(HealthDay News) – The majority of water samples collected from sites in a natural gas drilling-dense region of Colorado have higher levels of estrogenic, anti-estrogenic, or anti-androgenic activities than control sites with limited nearby drilling operations, according to a study published online Dec. 16 in Endocrinology.

Christopher D. Kassotis, from University of Missouri in Columbia, and colleagues collected water samples in the drilling-dense region of Garfield County, CO. Samples underwent solid-phase extraction and were measured for estrogen and androgen receptor activities using reporter gene assays in human cell lines.

The researchers found that, of the 39 unique water samples, 89% exhibited estrogenic activities, 41% anti-estrogenic, 12% androgenic, and 46% anti-androgenic. There were novel anti-estrogenic, novel anti-androgenic, and limited estrogenic activities found when testing a subset of natural gas drilling chemicals. There were moderate levels of estrogenic, anti-estrogenic, and anti-androgenic activities in testing of the Colorado River, the drainage basin for this region. This suggests that higher localized activity at sites with known natural gas related spills surrounding the river might be contributing to the multiple receptor activities observed in this water source.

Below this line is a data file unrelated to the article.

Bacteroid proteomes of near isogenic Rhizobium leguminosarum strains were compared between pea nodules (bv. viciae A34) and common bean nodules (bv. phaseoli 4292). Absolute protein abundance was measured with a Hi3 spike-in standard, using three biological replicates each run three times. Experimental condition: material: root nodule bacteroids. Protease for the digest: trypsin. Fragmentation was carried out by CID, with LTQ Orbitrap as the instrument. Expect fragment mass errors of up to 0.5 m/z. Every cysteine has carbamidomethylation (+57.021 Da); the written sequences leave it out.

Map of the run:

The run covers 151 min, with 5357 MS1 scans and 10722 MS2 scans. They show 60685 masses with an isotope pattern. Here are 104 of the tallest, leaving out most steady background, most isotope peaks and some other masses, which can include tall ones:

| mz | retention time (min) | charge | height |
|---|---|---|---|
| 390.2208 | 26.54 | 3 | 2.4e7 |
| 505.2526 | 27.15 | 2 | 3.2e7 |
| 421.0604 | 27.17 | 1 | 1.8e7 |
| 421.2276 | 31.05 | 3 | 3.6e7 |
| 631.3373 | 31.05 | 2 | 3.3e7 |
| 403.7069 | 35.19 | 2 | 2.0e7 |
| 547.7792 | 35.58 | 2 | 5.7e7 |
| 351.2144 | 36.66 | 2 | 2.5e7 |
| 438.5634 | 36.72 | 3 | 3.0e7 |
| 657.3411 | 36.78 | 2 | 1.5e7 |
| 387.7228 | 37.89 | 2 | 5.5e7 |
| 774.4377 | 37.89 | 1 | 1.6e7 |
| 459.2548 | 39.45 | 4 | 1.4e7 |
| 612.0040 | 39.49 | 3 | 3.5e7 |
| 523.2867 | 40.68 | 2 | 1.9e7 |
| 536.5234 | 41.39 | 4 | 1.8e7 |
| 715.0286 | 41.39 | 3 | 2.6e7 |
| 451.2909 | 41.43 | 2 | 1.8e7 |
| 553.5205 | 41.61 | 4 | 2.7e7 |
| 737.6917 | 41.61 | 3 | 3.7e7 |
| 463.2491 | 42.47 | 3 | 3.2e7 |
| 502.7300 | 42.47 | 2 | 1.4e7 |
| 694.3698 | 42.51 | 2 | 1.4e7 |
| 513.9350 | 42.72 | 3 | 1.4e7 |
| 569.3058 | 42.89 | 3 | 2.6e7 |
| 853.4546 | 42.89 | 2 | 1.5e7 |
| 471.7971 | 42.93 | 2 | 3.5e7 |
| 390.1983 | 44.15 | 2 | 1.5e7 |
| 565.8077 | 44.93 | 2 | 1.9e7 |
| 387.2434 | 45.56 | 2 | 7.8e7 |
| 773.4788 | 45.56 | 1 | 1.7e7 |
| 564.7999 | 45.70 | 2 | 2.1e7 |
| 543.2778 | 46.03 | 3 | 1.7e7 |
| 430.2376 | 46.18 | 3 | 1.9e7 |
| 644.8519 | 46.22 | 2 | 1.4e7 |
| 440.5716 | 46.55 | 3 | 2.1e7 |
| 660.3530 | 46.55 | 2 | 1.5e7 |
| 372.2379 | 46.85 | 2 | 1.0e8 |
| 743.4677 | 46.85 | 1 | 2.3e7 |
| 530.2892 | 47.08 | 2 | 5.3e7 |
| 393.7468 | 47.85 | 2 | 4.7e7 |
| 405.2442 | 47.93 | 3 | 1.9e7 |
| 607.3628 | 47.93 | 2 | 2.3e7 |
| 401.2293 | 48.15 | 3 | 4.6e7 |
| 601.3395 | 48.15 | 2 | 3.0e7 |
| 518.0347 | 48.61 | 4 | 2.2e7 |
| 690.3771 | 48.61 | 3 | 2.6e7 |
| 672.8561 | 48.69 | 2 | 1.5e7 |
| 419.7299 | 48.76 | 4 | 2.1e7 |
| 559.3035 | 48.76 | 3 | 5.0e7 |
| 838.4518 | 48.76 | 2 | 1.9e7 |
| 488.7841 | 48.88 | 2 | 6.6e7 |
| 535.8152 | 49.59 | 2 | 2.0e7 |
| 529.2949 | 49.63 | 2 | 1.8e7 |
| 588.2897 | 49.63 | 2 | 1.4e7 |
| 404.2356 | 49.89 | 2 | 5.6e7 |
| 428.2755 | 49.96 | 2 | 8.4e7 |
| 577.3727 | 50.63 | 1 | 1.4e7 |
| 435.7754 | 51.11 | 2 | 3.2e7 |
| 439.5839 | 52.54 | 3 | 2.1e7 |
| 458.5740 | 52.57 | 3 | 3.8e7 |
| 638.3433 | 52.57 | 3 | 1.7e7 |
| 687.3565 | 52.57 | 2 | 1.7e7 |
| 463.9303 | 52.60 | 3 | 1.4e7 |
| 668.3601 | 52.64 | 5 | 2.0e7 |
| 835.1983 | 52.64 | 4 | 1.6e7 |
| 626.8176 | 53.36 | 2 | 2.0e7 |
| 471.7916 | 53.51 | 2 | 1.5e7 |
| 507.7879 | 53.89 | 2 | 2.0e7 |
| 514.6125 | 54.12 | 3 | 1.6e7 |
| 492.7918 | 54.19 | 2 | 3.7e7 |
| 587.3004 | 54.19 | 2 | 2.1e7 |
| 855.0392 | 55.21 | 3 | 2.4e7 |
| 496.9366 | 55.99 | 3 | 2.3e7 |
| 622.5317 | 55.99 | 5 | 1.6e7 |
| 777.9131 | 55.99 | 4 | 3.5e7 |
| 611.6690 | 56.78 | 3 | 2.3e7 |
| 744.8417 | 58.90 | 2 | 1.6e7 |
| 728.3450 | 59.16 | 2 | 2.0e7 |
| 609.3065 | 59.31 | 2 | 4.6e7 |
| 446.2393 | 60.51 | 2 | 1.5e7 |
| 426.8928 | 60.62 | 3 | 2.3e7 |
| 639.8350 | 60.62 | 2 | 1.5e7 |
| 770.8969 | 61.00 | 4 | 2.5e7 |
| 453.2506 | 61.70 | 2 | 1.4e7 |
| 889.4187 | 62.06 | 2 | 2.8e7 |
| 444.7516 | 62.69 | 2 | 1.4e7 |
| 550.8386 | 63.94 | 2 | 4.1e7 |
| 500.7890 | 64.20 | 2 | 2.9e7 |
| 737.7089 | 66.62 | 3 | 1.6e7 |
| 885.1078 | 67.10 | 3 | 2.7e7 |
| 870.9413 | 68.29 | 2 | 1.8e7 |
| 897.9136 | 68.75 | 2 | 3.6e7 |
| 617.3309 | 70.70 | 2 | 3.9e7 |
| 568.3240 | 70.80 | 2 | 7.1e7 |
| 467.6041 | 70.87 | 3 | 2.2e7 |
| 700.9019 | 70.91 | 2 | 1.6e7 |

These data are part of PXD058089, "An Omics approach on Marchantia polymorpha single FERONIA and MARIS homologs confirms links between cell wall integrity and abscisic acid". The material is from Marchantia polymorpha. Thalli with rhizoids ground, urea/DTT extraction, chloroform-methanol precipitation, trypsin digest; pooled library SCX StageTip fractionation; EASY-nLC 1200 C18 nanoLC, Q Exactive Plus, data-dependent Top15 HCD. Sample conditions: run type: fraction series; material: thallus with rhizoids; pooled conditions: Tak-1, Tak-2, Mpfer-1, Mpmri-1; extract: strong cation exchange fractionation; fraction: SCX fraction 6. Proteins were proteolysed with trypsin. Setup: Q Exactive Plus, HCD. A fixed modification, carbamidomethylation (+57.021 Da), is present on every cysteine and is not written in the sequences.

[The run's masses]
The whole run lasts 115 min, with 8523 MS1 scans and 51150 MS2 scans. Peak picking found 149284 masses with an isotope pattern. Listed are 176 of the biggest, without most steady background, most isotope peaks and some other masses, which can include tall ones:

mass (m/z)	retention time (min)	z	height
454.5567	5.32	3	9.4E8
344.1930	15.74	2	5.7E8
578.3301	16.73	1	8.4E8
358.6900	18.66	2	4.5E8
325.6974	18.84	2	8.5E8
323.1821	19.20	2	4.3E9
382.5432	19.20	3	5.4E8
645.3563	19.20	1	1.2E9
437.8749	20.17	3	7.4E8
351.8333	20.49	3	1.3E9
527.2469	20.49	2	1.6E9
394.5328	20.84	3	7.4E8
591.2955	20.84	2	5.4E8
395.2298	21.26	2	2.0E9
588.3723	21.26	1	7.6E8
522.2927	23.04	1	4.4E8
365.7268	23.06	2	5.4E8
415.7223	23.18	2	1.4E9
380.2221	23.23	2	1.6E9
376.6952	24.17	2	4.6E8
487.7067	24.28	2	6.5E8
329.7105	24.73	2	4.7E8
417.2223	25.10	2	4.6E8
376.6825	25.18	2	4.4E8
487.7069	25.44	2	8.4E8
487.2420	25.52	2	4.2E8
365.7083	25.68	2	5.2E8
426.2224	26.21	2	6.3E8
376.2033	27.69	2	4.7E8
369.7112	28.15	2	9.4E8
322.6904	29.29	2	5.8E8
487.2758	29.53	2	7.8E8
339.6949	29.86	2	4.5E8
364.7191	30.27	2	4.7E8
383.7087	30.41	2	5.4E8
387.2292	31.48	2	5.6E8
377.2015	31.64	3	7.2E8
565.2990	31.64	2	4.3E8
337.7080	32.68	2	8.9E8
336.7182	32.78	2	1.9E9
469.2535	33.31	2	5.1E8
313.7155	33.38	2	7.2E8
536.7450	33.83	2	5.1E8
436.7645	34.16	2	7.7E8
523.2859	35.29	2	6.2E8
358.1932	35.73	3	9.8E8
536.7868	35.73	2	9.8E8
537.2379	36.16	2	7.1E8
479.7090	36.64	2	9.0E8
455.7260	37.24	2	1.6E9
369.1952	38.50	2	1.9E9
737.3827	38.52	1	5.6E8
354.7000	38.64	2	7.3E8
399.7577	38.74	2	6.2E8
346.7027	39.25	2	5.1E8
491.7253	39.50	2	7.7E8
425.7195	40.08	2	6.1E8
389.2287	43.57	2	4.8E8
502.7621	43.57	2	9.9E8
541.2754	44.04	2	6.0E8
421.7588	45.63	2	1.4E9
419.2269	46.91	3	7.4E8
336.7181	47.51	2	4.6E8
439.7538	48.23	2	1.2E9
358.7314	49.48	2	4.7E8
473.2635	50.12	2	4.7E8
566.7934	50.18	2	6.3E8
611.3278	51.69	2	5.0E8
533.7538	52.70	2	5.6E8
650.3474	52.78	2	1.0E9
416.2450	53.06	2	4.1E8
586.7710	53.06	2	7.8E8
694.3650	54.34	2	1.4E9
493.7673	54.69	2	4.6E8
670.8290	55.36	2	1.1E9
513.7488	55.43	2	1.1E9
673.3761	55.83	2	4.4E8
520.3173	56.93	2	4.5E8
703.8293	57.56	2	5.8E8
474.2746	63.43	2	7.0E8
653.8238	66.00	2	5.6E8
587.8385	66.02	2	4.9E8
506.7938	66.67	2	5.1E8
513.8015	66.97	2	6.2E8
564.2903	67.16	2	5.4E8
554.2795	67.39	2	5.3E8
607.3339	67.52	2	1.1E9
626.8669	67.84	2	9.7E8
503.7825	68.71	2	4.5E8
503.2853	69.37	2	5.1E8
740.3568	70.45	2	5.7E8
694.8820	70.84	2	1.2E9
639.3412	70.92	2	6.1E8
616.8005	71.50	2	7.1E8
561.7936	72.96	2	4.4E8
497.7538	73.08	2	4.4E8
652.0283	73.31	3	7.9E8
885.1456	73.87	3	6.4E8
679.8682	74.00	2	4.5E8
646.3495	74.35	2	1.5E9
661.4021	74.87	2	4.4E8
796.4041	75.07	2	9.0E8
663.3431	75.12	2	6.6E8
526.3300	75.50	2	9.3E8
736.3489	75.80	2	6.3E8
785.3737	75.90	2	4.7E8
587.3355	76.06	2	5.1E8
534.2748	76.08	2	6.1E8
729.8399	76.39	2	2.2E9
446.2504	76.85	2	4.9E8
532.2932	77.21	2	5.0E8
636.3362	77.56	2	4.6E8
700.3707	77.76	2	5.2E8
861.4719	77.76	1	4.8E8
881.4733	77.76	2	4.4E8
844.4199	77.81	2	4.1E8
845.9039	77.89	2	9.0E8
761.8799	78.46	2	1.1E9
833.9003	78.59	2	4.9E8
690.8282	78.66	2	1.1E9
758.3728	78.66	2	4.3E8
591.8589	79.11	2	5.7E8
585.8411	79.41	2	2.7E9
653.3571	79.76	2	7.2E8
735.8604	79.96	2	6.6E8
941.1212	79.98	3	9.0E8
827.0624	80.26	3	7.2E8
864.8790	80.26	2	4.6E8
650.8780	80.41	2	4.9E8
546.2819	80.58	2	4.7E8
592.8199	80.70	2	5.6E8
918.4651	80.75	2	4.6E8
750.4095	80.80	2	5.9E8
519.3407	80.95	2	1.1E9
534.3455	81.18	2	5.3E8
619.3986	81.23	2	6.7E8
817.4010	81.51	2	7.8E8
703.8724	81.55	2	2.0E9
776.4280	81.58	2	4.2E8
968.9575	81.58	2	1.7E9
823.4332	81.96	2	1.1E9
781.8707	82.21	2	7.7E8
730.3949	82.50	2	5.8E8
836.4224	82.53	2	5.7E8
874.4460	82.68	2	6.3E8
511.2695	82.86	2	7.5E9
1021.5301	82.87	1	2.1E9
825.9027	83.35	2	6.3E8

“Our data suggest that natural gas drilling operations may result in elevated endocrine disrupting chemical activity in surface and ground water,” the authors conclude.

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